We depend on nature for our health and well-being in what seems countless ways—from food, medicine, and shelter, to our quality of life. Yet when decision makers plan for a community’s future, there may be no concrete value ascribed to natural areas.
An IISG study supported by NOAA through the Indiana Department of Natural Resources, and Indiana Lake Michigan Coastal Program, has begun the process of defining the value of Indiana’s aquatic ecosystems.
“Ecosystem services are the benefits that people, communities, and economies receive from nature,” said Leslie Dorworth, IISG aquatic ecology specialist. “For example, a healthy food web in Lake Michigan is part of a thriving ecosystem, but it can also provide a benefit to those who engage in fishing.”
Dorworth, and Margaret Schneemann, IISG resource economist, sat down with 10 Indiana natural resource managers and decision makers to define coastal ecosystem services in the region. They identified the biggest threats to natural areas as nutrient pollution from a variety of sources, climate change, and physical changes to water bodies or water flow. The participants prioritized ecosystem services, including water purification, native flora and fauna, spiritual and aesthetic recreation, and the combination of erosion, sediment and flood control.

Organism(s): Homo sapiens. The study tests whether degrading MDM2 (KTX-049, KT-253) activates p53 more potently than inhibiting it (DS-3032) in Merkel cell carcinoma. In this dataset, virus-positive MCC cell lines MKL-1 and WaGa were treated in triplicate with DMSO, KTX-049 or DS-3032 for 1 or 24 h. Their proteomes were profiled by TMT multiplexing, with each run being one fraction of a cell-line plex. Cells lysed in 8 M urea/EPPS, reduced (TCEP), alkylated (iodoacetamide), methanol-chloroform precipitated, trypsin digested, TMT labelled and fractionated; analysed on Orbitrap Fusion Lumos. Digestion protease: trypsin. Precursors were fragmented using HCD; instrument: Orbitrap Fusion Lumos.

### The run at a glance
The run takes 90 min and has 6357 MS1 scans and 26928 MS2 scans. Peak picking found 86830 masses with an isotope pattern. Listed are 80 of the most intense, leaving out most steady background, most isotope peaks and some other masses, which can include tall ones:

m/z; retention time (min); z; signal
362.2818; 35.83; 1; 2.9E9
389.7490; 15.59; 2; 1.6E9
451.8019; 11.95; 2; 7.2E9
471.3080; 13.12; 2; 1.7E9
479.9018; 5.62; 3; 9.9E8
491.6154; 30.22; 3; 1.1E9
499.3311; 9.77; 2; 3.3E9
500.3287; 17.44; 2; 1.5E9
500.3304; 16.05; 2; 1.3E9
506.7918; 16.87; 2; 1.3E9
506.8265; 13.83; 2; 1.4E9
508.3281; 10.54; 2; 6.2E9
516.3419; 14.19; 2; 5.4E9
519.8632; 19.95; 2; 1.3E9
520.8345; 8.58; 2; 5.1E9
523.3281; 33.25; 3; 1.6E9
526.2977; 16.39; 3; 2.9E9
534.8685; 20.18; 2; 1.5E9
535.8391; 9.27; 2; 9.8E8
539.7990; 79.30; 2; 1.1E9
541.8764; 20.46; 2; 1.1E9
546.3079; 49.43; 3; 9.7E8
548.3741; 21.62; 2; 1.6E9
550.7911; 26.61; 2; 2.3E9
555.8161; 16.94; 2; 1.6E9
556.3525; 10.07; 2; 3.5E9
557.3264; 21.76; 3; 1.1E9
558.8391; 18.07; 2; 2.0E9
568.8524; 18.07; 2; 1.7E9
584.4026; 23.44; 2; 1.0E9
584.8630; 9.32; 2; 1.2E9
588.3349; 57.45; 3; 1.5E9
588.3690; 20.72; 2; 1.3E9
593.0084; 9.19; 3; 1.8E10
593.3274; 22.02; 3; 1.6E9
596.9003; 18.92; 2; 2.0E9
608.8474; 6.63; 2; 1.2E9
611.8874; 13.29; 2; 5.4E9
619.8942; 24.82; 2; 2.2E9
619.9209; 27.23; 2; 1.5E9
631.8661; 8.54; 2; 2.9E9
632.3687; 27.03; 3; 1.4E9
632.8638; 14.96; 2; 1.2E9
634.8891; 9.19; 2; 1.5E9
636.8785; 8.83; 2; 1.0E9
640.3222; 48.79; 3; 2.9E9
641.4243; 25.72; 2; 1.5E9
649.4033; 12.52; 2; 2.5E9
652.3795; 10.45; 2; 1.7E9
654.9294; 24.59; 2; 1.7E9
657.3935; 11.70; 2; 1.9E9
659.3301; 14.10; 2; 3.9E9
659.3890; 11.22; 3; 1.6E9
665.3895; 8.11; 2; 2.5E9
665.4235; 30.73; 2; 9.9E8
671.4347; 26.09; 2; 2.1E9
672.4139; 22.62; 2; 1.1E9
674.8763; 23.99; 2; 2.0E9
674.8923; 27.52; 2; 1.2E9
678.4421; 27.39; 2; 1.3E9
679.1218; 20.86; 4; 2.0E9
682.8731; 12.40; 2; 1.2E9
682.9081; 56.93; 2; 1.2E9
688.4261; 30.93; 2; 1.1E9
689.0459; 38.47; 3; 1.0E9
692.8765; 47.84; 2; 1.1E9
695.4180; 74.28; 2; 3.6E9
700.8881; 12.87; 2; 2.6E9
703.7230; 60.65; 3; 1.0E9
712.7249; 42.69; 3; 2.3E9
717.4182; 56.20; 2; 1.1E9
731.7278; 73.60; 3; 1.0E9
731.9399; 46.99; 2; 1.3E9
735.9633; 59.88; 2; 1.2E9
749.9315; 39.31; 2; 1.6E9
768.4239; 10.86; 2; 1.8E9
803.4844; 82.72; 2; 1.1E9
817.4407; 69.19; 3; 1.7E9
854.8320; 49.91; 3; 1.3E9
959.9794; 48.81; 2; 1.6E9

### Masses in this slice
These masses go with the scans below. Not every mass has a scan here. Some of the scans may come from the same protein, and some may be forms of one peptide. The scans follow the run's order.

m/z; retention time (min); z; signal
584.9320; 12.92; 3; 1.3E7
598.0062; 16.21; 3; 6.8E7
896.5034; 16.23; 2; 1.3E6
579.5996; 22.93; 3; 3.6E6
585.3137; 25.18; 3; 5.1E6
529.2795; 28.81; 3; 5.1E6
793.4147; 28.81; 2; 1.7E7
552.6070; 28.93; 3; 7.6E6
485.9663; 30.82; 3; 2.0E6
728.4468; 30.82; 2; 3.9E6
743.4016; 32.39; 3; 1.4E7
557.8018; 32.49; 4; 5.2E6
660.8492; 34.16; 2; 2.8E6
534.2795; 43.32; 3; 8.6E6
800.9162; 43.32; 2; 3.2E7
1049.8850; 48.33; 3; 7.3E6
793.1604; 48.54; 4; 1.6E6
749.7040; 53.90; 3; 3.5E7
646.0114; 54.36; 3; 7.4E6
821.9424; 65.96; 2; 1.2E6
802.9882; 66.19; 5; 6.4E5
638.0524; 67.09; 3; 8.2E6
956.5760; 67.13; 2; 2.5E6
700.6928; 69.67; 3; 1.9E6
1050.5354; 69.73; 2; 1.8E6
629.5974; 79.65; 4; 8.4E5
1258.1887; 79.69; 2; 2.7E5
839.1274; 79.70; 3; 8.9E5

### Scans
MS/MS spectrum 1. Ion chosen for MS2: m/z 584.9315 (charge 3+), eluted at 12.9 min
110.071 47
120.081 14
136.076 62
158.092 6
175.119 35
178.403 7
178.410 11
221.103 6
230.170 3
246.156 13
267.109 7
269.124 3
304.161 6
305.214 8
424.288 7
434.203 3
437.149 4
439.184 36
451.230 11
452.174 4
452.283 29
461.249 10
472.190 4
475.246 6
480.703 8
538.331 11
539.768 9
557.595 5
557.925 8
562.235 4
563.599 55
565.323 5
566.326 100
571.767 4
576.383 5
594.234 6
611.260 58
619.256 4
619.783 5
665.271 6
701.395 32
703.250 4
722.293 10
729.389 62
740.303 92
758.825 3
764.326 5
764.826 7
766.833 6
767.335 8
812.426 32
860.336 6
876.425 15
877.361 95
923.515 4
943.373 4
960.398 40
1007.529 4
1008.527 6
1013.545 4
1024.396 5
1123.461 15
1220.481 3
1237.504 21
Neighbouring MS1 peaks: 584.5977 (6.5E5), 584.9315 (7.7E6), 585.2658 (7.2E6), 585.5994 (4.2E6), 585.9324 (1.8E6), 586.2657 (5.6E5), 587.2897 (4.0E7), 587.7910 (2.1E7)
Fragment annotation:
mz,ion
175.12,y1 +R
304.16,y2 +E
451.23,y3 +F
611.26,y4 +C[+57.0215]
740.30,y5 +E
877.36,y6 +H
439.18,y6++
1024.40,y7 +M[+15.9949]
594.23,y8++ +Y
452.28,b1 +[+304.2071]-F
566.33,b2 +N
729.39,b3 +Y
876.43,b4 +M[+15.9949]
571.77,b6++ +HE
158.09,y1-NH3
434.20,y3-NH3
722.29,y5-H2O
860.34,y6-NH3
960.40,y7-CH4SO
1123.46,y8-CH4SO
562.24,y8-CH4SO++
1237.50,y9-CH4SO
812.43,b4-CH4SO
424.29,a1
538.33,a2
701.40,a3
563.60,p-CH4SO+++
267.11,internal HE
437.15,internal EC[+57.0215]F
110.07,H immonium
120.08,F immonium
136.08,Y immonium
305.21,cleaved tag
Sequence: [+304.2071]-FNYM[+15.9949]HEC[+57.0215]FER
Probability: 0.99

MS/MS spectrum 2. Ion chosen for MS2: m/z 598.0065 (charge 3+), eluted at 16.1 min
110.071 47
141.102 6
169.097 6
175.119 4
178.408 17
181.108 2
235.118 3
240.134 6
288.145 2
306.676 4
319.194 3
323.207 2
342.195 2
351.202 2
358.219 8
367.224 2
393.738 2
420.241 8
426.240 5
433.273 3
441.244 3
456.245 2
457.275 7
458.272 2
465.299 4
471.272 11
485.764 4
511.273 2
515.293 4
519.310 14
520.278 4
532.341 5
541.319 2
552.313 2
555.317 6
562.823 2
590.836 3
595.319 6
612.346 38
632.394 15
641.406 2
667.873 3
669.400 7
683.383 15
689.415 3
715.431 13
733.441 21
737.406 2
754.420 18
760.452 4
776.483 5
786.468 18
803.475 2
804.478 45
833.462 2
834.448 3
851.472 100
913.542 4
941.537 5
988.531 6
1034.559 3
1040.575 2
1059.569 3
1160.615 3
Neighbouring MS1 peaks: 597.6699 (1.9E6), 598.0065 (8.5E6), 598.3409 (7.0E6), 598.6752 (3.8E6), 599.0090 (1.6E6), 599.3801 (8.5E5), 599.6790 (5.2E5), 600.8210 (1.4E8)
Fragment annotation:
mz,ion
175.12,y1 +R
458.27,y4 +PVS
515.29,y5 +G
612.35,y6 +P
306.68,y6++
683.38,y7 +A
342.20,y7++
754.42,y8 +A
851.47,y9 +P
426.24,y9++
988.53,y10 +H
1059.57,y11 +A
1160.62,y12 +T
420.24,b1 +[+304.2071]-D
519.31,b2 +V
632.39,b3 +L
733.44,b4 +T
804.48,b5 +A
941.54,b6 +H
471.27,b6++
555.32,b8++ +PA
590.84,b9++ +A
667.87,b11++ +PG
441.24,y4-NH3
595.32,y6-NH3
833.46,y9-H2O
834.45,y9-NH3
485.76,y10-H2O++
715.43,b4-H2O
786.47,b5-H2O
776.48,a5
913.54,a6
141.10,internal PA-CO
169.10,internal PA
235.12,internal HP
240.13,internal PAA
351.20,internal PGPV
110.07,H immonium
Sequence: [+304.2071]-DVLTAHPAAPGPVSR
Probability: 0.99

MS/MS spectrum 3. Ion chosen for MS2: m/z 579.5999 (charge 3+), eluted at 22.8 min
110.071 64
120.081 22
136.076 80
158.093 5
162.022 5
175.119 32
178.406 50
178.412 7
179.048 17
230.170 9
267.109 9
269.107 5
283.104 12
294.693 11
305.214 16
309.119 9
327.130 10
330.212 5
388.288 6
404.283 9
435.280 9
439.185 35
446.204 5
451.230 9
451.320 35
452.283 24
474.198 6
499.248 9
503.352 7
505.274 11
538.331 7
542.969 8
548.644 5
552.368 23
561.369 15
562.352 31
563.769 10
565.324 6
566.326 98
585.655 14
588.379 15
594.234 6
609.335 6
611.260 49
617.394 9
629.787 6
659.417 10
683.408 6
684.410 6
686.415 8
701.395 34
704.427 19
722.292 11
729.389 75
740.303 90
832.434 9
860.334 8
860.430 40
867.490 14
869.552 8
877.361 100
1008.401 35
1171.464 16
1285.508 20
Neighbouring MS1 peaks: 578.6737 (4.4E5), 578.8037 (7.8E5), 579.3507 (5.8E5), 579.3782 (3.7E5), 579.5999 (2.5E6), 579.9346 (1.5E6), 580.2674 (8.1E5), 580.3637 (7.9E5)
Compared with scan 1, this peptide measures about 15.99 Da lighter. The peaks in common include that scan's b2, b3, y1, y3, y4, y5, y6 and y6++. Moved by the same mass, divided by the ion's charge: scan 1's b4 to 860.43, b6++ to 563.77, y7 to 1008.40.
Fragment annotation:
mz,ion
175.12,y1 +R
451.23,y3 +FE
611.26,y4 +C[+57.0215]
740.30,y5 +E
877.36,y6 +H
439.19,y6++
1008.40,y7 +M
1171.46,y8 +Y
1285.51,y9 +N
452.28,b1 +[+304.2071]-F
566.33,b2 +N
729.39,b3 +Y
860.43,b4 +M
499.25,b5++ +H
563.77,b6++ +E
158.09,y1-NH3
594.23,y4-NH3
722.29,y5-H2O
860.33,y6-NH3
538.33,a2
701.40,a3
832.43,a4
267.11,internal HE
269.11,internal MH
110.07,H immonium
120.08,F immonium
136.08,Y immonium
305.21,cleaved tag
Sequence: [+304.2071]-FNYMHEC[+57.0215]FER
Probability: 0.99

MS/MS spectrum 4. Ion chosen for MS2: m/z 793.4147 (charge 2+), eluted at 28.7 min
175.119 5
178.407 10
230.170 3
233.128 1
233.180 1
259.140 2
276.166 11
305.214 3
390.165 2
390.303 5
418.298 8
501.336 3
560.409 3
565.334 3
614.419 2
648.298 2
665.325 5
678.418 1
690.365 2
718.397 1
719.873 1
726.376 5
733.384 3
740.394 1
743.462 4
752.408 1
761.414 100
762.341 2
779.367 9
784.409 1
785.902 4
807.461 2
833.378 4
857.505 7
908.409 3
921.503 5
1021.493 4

The list of priority coastal ecosystem benefits developed in this process became the driver for Dorworth and Schneemann’s literature search of studies in the Great Lakes region. They reviewed available economic value estimates of these coastal ecosystem services, finding only a few that included Indiana.
“We also found a mismatch in what ecosystem services were prioritized by coastal zone managers and those that are studied,” said Schneemann. “For example, there is a lack of research on spiritual and aesthetic values of the coastal zone, which is a top ecosystem service as identified by stakeholders along the Indiana coast.”
“The next step in this process is to work with Indiana coastal resource managers to refine research questions that when answered, will help them make decisions that are informed by what is important to people,” she added.
Illinois-Indiana Sea Grant is a part of University of Illinois Extension and Purdue University Extension.